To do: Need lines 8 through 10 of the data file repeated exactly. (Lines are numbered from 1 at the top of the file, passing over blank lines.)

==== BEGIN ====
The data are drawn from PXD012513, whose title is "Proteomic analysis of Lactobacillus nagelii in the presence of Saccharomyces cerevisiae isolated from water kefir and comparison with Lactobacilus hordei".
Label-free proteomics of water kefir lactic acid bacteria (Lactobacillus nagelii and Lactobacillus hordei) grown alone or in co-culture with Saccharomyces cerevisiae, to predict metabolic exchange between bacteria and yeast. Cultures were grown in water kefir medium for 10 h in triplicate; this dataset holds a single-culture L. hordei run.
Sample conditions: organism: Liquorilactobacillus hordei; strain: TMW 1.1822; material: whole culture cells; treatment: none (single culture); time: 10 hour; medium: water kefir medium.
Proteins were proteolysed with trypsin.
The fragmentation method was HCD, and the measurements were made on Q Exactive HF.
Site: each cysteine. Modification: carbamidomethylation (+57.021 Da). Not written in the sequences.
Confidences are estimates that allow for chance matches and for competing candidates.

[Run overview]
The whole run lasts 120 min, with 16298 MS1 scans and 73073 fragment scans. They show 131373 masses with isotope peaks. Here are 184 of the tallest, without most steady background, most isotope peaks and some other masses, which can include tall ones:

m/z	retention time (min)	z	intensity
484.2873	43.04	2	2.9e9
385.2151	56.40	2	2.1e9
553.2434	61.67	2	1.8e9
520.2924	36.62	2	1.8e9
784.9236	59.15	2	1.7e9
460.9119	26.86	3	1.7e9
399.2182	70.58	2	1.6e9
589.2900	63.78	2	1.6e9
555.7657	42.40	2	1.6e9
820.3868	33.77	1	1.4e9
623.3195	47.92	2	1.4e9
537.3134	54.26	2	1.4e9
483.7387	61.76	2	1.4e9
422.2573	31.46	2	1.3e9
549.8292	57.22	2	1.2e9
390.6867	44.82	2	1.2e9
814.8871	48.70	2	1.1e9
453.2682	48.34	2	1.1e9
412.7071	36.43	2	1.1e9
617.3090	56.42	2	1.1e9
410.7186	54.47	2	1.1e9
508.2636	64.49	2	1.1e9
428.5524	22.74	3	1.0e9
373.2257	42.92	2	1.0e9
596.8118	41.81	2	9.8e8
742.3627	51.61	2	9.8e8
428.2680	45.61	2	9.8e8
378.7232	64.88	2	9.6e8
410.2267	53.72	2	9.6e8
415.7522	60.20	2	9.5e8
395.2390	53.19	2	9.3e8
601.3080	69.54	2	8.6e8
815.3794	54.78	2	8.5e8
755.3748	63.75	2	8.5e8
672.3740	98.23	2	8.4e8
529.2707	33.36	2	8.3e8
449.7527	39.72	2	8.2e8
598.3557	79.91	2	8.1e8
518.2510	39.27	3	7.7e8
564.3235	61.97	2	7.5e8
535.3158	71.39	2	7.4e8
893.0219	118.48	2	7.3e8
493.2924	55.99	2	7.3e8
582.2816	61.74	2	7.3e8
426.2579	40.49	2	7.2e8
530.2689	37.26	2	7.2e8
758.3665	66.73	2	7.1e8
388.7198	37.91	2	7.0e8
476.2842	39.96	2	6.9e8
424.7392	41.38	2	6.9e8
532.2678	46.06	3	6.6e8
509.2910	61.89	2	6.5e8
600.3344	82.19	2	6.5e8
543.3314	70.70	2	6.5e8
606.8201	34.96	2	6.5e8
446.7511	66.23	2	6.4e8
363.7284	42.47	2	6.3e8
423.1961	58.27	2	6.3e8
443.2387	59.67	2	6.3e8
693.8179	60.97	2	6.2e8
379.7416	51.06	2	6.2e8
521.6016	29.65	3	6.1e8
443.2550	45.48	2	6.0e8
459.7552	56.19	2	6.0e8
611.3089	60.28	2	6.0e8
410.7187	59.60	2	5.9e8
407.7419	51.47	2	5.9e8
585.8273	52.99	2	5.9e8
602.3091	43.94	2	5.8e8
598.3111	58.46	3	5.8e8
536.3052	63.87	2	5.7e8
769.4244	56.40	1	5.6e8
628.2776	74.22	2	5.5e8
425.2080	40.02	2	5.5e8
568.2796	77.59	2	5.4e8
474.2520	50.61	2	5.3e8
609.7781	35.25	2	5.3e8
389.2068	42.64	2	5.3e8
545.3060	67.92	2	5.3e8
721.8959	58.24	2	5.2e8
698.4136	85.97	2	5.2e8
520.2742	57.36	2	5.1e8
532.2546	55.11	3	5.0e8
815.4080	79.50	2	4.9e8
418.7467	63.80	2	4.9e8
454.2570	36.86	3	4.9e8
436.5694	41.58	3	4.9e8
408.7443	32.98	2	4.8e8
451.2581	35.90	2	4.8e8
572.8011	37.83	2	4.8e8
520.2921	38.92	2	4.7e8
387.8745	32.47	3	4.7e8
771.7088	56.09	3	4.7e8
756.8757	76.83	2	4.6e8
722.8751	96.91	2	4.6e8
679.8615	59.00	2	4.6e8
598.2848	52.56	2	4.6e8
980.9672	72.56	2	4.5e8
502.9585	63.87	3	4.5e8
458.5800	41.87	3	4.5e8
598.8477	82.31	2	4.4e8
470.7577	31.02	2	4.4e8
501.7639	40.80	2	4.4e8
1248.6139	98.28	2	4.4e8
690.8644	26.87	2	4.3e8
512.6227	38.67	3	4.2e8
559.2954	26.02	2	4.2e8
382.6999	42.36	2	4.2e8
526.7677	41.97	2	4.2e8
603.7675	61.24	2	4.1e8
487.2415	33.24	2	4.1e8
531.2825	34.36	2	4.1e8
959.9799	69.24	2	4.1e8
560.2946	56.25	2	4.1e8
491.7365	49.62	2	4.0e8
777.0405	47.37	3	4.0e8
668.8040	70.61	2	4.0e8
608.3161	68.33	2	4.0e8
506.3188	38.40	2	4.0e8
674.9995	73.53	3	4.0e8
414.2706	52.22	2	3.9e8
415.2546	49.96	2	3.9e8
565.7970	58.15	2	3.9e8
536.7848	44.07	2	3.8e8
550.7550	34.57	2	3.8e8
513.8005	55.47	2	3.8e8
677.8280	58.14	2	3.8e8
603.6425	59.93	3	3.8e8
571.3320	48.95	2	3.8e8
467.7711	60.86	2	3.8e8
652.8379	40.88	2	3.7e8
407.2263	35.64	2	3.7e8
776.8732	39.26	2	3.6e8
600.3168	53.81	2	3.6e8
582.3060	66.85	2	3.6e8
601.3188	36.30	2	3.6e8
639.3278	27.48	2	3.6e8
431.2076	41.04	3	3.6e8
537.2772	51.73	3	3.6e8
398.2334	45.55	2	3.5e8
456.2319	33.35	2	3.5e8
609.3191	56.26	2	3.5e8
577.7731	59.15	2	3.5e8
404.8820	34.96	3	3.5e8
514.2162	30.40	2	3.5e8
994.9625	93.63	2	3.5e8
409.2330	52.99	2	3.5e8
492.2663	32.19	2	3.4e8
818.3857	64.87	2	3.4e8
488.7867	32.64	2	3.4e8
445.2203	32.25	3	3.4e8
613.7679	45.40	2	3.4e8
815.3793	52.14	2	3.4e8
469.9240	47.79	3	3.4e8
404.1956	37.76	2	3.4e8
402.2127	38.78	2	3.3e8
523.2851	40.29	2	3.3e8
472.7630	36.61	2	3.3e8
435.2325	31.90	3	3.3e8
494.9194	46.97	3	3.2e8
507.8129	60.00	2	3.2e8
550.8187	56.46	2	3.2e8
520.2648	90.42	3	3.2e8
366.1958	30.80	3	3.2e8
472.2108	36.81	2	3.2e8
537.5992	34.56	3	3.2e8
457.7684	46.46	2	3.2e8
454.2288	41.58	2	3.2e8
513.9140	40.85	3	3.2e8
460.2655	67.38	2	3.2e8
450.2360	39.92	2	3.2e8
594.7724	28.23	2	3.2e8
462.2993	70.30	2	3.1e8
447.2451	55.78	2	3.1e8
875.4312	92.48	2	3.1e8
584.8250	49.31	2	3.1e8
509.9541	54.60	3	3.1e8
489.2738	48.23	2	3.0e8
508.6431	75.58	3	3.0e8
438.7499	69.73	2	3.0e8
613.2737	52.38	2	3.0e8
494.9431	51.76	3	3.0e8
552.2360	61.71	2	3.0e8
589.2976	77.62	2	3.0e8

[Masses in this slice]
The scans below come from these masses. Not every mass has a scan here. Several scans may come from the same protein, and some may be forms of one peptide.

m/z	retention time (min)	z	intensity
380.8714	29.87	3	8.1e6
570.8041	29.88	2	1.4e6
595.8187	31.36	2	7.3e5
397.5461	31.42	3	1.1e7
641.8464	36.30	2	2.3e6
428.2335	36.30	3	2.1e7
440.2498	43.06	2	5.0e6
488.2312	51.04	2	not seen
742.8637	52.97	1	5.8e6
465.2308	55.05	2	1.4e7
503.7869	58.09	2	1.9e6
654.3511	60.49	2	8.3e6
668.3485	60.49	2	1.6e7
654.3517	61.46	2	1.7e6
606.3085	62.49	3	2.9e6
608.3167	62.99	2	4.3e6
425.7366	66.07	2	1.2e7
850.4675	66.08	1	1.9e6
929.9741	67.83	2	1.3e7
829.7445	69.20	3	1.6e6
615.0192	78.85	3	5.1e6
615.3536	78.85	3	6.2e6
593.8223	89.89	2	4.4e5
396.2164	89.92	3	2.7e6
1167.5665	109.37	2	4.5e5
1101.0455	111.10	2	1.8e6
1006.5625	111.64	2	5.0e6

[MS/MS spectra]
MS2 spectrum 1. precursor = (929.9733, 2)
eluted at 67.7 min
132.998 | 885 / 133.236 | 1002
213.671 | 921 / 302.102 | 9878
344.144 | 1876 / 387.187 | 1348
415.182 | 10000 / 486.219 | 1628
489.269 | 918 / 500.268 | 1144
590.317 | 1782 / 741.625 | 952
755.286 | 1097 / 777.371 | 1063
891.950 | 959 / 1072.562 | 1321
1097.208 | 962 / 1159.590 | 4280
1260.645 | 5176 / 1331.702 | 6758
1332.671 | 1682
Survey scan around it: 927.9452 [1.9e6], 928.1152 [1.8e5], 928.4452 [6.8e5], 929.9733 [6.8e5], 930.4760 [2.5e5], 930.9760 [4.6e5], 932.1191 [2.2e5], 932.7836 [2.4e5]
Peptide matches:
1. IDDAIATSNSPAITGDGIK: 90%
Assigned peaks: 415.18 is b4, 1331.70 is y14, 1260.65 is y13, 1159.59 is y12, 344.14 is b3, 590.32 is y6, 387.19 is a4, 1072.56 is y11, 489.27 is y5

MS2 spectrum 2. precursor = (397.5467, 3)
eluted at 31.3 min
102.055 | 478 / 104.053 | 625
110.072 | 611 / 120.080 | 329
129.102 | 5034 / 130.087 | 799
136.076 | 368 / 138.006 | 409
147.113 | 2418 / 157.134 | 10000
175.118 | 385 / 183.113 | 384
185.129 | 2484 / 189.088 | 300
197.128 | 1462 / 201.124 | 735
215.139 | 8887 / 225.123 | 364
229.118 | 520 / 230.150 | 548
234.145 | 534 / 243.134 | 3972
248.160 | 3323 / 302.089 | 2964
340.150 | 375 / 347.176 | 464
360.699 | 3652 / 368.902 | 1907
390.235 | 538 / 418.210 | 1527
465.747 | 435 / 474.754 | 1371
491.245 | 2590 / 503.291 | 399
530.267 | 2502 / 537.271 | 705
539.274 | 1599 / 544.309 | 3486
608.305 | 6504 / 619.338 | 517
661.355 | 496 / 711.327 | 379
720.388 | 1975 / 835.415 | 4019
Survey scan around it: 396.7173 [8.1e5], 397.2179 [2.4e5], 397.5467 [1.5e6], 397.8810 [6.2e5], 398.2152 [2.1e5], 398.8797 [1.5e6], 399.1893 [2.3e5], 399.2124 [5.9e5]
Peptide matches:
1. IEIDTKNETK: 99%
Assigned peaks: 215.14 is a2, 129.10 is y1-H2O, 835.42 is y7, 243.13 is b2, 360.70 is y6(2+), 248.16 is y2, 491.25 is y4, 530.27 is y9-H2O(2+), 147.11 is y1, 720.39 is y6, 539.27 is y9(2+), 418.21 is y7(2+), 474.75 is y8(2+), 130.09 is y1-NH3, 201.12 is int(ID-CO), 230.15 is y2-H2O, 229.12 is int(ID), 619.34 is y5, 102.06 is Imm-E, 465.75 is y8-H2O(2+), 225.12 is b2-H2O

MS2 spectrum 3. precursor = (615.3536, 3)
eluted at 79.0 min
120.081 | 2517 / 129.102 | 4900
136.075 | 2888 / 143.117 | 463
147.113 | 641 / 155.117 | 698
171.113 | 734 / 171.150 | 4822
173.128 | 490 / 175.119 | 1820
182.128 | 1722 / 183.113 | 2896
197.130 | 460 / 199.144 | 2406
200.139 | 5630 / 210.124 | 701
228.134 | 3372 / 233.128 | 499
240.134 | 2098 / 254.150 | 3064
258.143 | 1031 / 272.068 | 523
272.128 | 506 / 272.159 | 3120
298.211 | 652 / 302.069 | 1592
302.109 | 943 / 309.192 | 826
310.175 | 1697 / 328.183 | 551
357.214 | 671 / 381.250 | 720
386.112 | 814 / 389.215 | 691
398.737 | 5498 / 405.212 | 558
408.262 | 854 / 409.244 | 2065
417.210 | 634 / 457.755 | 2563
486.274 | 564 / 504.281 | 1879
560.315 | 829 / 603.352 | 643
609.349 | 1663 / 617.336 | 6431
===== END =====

[Run overview]
The whole run lasts 120 min, with 16298 MS1 scans and 73073 fragment scans. They show 131373 masses with isotope peaks. Here are 184 of the tallest, without most steady background, most isotope peaks and some other masses, which can include tall ones:

m/z	retention time (min)	z	intensity